It was a pretty good job for a kid who had grown up staring at maps out of boredom in 4th grade class. I knew my Malawi from my Jewish Autonomous Oblast (an obscure part of Russia). My job consisted of managing renewals: assigning them to agents (sometimes the same one who handled our patent instructions); making sure that instructions were received; paying the agents; collecting the certificates; and invoicing the customers. Sometimes originals were requested, and I personally fondled all kinds of interesting documents, including German ones from the late 1930s festooned with swastikas.
Sometimes agents would get out of line and seek reimbursement for all kinds of ridiculous fees. They were replaced. Quickly. One African agent even billed one hour of time to “peruse” my simple letter instructing him to “please renew the five Ugandan trademarks as per attached.”
However, the real fun, for me, was not so much on the operations but the marketing side. The Wellcome Foundation sang our praises – we were able to save them thousands of pounds sterling per year. Then they sang our hymns to their colleagues in English churches every Sunday.
Where the hymns were sung.
One day, I was working downstairs, reviewing correspondence from Singapore when the telex machine started chiming. It was directed to Dad from an attorney in London who handled trademark renewals for a large British corporation, a household name. He had been referred to us by Geoffrey Foot, the trademarks manager at Wellcome. He inquired, would Olcott International be interested in doing their renewals worldwide?
Dad got on the phone and had a chat with the gentleman. Soon afterwards, he came downstairs to my desk and announced that I “have a mission.” Meaning I was going to London to close the deal. However, the gentleman made clear that there was one requirement: I would need to know trademark renewal law and duration periods. For every country.
If I missed one, Dad explained, that household name was not going to sign up with us.
I was still a newbie; I was in the process of learning the ropes. It wasn’t going to work for me to say, “I can look it up.” I needed to know the duration period of trade mark renewals from UK to Nigeria, Antigua to Anguilla.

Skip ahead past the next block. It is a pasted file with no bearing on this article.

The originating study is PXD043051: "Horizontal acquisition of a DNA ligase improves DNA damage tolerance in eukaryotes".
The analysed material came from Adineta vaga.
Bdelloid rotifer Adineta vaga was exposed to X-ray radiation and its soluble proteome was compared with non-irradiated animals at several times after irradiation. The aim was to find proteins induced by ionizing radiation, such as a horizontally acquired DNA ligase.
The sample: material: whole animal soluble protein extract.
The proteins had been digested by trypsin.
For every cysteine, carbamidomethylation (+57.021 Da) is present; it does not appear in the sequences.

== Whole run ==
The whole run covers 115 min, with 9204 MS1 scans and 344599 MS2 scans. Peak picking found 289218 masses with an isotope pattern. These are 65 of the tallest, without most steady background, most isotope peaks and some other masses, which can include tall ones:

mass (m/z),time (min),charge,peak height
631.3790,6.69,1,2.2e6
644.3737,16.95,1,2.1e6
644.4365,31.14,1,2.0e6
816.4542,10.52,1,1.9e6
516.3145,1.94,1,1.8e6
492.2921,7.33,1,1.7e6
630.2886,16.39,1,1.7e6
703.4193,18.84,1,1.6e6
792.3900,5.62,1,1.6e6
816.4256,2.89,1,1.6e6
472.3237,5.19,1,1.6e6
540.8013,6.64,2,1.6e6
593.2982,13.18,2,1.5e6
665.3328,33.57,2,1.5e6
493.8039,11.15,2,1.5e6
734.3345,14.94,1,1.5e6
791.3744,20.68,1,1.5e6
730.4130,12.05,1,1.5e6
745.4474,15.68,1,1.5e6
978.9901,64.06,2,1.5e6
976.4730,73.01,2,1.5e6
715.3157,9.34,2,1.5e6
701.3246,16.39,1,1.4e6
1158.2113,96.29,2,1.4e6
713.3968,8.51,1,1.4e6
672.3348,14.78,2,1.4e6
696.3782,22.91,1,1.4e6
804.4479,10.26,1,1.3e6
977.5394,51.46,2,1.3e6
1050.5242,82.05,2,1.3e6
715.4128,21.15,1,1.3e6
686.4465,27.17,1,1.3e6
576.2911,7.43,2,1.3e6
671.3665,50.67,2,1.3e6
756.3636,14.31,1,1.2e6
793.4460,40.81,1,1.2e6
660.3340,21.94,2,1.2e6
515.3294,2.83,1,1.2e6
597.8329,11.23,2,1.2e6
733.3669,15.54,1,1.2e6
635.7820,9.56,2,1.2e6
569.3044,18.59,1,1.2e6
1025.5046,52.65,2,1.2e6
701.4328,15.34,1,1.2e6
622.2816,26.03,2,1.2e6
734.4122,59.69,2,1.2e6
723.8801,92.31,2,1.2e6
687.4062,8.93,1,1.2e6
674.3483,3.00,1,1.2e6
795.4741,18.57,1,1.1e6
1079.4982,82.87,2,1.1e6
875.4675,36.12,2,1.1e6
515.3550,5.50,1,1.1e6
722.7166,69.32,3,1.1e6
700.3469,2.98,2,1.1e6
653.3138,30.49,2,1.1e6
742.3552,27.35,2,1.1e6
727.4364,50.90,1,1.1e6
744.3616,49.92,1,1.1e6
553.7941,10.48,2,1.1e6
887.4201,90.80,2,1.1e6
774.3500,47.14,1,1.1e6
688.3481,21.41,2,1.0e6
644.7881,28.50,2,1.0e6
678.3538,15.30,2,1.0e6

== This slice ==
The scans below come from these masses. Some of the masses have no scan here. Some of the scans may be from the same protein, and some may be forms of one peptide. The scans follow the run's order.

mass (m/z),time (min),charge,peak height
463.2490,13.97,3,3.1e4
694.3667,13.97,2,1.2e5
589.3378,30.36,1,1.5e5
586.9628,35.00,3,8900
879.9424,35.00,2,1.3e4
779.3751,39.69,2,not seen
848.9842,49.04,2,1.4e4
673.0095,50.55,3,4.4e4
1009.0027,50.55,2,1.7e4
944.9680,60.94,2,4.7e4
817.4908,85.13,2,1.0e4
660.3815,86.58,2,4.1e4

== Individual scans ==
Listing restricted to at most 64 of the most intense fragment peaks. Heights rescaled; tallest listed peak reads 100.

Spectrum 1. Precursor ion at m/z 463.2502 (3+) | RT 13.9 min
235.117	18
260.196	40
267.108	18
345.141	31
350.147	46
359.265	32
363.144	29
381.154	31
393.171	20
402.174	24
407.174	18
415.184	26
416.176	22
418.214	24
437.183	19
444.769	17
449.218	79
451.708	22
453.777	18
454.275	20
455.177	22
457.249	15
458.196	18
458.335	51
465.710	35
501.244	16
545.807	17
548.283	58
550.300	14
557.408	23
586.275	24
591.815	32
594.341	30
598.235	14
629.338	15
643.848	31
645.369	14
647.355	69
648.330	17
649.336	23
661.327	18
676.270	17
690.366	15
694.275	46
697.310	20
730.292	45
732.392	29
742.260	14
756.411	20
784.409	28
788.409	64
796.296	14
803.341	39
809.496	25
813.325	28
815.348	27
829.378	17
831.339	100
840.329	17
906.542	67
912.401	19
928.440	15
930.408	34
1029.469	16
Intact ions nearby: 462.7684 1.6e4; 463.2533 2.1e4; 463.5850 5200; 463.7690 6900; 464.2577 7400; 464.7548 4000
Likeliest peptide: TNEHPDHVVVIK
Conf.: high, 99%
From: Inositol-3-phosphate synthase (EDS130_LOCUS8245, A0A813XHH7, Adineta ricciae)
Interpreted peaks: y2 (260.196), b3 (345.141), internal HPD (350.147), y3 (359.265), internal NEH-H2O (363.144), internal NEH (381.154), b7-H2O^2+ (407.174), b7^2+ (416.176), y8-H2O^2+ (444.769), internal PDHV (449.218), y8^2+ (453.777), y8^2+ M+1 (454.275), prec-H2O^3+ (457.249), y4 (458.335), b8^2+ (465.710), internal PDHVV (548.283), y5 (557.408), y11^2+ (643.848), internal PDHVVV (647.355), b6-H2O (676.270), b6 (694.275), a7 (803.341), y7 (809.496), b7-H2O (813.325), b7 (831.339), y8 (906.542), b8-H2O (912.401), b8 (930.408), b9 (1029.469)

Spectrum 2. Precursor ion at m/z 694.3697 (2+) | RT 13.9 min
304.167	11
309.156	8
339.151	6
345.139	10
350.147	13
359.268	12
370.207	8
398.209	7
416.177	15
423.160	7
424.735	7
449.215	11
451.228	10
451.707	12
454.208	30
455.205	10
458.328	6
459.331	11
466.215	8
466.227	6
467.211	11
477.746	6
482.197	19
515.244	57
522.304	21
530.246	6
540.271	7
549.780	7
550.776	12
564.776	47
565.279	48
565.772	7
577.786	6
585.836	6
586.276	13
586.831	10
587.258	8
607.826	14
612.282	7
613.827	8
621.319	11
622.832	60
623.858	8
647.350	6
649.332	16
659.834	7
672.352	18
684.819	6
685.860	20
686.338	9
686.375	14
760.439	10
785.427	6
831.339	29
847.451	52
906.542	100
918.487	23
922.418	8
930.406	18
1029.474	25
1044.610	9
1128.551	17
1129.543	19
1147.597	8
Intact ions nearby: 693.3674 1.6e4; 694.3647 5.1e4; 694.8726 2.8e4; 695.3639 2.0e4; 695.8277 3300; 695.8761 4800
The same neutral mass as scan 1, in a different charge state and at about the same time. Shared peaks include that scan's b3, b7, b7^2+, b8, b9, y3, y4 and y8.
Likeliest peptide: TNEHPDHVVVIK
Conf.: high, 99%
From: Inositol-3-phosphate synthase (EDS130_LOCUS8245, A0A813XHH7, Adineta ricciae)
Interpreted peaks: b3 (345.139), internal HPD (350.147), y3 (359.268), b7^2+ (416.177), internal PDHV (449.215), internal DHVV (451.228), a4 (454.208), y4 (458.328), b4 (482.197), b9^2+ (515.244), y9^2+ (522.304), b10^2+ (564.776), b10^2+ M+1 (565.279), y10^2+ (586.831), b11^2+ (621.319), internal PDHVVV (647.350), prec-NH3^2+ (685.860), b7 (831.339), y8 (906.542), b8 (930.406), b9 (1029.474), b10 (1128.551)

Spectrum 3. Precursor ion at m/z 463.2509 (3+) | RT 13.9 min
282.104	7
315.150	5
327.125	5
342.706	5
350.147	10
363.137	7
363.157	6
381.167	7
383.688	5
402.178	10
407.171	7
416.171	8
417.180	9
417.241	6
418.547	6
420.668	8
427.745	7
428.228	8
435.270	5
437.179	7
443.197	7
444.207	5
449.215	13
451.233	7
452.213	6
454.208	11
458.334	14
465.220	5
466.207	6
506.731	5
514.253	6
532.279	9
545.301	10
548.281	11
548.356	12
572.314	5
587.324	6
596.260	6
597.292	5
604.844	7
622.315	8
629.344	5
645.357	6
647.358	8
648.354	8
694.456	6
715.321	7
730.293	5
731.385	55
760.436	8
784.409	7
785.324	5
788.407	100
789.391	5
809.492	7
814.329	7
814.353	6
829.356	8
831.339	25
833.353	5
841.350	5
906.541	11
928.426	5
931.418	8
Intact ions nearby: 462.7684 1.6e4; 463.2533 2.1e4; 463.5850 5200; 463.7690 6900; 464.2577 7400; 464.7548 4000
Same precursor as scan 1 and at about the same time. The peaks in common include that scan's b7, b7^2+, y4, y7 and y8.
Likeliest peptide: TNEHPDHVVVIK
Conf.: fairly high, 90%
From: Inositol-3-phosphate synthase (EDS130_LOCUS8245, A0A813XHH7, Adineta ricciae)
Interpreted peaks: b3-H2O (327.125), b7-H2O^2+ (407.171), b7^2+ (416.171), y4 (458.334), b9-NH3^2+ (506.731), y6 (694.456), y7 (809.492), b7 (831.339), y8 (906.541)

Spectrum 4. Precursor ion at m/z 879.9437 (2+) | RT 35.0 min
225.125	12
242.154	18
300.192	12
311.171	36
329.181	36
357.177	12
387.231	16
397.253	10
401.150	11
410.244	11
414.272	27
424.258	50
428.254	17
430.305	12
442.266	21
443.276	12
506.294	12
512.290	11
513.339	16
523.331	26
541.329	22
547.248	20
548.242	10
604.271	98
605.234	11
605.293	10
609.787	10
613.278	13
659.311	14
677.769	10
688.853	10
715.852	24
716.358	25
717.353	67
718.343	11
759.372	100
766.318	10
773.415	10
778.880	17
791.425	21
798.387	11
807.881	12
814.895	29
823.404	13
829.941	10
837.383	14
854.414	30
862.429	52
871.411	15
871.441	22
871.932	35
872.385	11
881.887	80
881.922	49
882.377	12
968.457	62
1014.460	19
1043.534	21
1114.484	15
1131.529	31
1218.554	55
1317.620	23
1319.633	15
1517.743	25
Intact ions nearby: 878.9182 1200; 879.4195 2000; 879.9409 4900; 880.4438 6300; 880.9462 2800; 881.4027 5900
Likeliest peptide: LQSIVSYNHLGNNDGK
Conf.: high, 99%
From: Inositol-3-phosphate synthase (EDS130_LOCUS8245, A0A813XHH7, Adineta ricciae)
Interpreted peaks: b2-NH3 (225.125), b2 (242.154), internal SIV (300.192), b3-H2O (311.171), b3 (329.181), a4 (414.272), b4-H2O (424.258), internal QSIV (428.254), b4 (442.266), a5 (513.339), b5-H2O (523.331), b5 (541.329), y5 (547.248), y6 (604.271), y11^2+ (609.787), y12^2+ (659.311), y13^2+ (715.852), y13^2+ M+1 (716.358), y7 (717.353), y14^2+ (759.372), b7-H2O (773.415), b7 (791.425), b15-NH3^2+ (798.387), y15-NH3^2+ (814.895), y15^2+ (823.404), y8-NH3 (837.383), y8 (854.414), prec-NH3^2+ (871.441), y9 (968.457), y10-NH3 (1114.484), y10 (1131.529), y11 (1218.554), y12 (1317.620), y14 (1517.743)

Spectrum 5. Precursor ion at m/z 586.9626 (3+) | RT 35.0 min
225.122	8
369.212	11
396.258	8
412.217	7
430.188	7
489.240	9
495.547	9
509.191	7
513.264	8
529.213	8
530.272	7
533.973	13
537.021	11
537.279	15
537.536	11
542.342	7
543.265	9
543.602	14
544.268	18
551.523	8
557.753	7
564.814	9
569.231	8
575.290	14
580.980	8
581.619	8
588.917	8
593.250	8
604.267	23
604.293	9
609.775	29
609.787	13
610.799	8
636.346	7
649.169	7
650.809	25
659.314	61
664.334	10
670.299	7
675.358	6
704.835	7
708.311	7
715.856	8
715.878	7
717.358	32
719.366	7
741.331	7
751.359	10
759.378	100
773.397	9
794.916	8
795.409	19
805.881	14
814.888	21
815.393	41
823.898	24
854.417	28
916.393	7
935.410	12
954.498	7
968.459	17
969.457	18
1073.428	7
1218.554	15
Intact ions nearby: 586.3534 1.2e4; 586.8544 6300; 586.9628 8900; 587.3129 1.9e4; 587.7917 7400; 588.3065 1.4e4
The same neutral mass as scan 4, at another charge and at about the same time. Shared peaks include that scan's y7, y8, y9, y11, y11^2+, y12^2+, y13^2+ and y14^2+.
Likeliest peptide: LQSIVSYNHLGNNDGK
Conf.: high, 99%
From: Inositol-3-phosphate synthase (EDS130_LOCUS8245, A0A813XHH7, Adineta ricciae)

Every industry has a reference text. Ours was “Trademarks Throughout the World.” Dad asked me for the tome on the bookshelf behind me. He set to work to copy and paste together excerpts as to the duration period from every country. As this was 1982, copy and paste here did not mean swiping some text and using Control + C or V. Copy and paste meant using scissors and scotch tape to create a long scroll-like document that could reach the floor when you let go of the end.
It kinda looked like this.
The laws in each country are complicated and subject to some complication. Some have an initial registration period of 7 years, and then renew for 14. Others have requirements to prove use in the form of a certified affidavit (by the Hague Convention) or an advertisement in a local journal.
After several hours work, Dad handed me the scroll, the whole nine yards. “Here,” he said, “memorize this.” My flight left the next day.
It was an evening departure from JFK on British Air to Heathrow. When I checked in, I got an unexpected upgrade to Business Class. And so I committed the scroll to memory while sipping cognacs across the Atlantic.
The next morning, I went to the attorney’s office like an average Londoner riding the tube. Overcast skies. Imperial-looking stone buildings.
The gentleman called me into his dark wood-paneled study. And right away, without any small talk, he peppered me with countries. Zambia? 7 years initial registration and renewable for period of 14 years. Bulgaria? 10 years. Japan? Iran? Singapore? Sudan?
After the 10th country, he stopped and smiled at me. I knew that he was done. Now was the time for small talk and as it was high noon, it was time for an English lunch with a pint. Or two. New client gained. Now I knew that I hadn’t just grown up in the business. But I could win at it too.